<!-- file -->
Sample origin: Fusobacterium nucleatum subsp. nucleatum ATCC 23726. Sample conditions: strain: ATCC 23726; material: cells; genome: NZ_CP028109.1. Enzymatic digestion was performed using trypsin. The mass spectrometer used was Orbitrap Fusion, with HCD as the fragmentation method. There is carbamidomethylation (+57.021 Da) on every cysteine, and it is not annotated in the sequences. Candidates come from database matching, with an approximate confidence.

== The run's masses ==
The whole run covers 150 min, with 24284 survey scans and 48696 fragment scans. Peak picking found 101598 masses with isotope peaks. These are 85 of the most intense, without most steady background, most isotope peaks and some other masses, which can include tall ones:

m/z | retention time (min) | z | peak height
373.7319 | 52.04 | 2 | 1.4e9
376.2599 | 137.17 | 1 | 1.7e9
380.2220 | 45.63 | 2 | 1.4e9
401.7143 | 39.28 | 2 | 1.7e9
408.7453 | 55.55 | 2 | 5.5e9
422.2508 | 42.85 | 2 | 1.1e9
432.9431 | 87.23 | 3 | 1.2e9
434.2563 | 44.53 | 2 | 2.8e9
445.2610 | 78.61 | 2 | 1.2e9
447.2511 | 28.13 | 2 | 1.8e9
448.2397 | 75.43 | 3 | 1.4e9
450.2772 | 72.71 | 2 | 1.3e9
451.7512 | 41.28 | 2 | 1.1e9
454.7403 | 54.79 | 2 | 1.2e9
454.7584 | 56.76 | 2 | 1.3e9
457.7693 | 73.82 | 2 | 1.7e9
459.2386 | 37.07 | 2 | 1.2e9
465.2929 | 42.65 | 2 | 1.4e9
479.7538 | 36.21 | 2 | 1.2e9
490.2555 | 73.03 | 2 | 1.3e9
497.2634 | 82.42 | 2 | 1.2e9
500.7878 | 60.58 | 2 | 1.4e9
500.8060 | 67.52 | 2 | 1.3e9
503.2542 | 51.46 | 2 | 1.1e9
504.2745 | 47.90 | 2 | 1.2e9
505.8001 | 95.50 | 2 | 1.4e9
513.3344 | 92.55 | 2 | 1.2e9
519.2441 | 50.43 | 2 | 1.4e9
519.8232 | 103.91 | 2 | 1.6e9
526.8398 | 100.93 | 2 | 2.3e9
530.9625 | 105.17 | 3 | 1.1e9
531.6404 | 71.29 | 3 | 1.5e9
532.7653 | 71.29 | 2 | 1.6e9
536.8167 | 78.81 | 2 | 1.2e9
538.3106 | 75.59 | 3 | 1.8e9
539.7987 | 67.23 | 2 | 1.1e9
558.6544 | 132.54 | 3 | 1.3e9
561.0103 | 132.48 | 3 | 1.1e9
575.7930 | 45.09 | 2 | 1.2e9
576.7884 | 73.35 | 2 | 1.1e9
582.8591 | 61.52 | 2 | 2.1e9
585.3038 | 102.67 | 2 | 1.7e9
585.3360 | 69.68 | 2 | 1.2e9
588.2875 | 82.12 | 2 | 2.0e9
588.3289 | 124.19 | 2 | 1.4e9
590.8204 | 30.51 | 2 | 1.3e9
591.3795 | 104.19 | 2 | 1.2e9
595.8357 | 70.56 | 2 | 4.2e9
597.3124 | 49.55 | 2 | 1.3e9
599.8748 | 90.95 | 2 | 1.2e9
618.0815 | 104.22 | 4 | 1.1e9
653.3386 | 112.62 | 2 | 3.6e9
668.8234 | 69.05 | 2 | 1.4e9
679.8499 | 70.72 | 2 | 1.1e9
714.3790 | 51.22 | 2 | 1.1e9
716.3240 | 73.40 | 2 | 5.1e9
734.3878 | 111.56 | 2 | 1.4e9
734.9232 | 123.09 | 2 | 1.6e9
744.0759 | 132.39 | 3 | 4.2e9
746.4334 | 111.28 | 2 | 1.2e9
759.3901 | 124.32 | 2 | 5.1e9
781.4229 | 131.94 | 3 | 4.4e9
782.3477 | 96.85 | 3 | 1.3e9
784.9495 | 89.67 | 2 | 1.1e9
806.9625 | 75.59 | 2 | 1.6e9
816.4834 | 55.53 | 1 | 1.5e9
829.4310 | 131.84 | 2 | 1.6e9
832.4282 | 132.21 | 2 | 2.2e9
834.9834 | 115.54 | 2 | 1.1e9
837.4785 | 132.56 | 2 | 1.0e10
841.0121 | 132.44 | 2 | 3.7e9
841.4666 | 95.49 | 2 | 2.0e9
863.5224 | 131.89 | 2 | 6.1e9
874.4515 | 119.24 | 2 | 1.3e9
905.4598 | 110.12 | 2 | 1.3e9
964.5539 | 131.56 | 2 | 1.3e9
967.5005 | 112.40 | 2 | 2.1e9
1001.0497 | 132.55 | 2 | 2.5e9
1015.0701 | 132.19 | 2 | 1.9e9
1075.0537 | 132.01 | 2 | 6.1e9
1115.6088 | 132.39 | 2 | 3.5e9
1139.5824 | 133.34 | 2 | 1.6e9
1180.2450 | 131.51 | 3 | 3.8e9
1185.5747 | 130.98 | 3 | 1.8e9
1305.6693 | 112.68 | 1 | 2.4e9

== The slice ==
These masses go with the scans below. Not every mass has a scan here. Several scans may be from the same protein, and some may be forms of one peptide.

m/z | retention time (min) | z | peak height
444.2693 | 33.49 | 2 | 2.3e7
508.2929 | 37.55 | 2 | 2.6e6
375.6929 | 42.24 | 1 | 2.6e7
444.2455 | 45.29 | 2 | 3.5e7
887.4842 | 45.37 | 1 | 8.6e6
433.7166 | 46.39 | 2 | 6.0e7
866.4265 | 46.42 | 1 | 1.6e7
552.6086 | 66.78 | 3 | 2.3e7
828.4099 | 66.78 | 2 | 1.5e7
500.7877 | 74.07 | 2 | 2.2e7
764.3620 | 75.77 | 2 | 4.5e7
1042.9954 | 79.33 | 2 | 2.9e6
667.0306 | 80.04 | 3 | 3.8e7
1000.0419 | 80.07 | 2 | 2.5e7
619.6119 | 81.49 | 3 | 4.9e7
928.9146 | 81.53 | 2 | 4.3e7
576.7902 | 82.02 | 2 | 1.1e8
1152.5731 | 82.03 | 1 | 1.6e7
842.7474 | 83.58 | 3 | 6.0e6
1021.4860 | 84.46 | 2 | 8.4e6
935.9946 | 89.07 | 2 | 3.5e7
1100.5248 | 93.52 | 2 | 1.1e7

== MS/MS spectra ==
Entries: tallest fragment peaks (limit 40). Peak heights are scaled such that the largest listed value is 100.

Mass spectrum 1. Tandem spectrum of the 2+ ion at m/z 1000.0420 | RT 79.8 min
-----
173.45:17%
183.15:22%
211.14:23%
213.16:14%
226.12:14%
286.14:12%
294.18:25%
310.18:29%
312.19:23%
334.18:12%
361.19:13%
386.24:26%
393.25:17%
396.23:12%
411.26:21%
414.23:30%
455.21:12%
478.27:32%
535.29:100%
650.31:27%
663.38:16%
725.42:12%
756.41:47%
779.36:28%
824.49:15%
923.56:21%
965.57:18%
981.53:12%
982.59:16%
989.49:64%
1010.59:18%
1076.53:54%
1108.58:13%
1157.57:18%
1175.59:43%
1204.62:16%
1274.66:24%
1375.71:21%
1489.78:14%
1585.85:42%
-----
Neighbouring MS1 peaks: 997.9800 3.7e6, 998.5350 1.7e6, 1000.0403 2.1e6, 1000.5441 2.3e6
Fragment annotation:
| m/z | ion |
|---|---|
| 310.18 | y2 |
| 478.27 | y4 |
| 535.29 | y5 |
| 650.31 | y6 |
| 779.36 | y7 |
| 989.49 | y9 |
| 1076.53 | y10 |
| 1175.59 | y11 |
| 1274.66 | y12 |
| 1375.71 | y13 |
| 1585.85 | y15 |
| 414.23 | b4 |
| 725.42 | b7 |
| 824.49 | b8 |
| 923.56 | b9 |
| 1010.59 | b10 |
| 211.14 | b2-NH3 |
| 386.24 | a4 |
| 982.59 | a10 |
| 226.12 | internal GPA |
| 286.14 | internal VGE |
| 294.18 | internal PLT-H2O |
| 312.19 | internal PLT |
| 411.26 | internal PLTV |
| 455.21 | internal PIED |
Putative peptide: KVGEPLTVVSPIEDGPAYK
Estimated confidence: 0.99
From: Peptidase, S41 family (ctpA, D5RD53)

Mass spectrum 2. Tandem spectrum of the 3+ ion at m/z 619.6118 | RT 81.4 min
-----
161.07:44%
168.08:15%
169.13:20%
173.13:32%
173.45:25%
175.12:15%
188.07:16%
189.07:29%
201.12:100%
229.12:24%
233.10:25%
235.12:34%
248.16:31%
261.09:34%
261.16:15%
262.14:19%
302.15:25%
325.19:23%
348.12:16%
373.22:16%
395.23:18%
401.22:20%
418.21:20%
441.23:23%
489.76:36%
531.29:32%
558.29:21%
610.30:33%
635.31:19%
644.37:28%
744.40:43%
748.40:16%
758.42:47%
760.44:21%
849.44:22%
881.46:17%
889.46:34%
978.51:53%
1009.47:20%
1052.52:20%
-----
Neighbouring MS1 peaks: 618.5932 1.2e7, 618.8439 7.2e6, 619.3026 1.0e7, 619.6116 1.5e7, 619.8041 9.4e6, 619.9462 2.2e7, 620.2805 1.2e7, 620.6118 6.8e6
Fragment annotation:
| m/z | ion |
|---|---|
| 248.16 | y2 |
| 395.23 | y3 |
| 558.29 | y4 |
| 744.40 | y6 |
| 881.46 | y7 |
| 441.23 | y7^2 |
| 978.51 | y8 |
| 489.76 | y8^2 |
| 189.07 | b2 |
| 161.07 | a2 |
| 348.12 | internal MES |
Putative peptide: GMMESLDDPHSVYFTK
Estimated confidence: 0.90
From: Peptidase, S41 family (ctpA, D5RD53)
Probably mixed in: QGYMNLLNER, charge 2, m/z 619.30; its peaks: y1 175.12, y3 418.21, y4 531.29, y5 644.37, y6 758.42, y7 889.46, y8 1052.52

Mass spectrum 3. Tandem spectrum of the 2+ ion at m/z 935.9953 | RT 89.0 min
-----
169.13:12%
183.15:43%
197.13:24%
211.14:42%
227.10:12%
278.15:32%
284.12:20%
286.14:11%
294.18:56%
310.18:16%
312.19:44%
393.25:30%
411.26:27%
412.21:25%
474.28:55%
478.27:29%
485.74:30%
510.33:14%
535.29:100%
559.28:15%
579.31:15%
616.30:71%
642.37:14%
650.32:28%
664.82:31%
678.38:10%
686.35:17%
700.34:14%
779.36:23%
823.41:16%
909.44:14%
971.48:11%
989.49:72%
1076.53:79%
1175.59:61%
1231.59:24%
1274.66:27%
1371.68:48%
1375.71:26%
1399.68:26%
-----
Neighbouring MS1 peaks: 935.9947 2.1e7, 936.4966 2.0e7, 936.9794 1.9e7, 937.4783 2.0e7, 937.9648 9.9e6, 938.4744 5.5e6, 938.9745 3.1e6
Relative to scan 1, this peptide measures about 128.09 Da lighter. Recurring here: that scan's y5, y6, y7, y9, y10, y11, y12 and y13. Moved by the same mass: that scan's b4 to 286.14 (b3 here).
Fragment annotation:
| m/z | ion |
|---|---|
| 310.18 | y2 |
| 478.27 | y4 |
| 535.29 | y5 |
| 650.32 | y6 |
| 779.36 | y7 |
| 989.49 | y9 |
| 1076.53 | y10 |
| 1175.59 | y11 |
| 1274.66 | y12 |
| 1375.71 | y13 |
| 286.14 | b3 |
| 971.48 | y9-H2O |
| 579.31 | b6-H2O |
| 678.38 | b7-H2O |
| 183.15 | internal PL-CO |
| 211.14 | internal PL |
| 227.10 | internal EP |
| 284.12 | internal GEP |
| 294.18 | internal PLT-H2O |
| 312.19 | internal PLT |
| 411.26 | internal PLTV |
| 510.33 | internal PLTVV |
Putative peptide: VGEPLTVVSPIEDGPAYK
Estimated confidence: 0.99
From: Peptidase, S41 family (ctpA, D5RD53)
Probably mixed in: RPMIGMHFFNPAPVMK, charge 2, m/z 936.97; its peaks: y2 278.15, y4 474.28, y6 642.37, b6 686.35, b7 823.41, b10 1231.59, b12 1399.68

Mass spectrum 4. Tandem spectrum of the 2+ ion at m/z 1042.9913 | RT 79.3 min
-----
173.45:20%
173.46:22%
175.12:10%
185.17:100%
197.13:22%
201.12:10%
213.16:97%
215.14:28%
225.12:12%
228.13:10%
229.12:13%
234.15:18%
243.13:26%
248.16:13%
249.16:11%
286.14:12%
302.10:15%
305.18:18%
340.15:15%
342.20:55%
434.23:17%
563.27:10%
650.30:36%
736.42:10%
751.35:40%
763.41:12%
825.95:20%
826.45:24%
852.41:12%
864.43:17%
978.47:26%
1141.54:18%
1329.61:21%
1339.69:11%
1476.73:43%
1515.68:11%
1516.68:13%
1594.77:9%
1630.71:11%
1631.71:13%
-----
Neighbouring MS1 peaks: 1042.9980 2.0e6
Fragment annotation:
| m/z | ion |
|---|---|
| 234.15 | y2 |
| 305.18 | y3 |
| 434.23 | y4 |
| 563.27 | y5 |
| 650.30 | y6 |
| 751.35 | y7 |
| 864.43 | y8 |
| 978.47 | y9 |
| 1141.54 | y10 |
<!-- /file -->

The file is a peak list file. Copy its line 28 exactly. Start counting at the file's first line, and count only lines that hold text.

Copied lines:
503.2542 | 51.46 | 2 | 1.1e9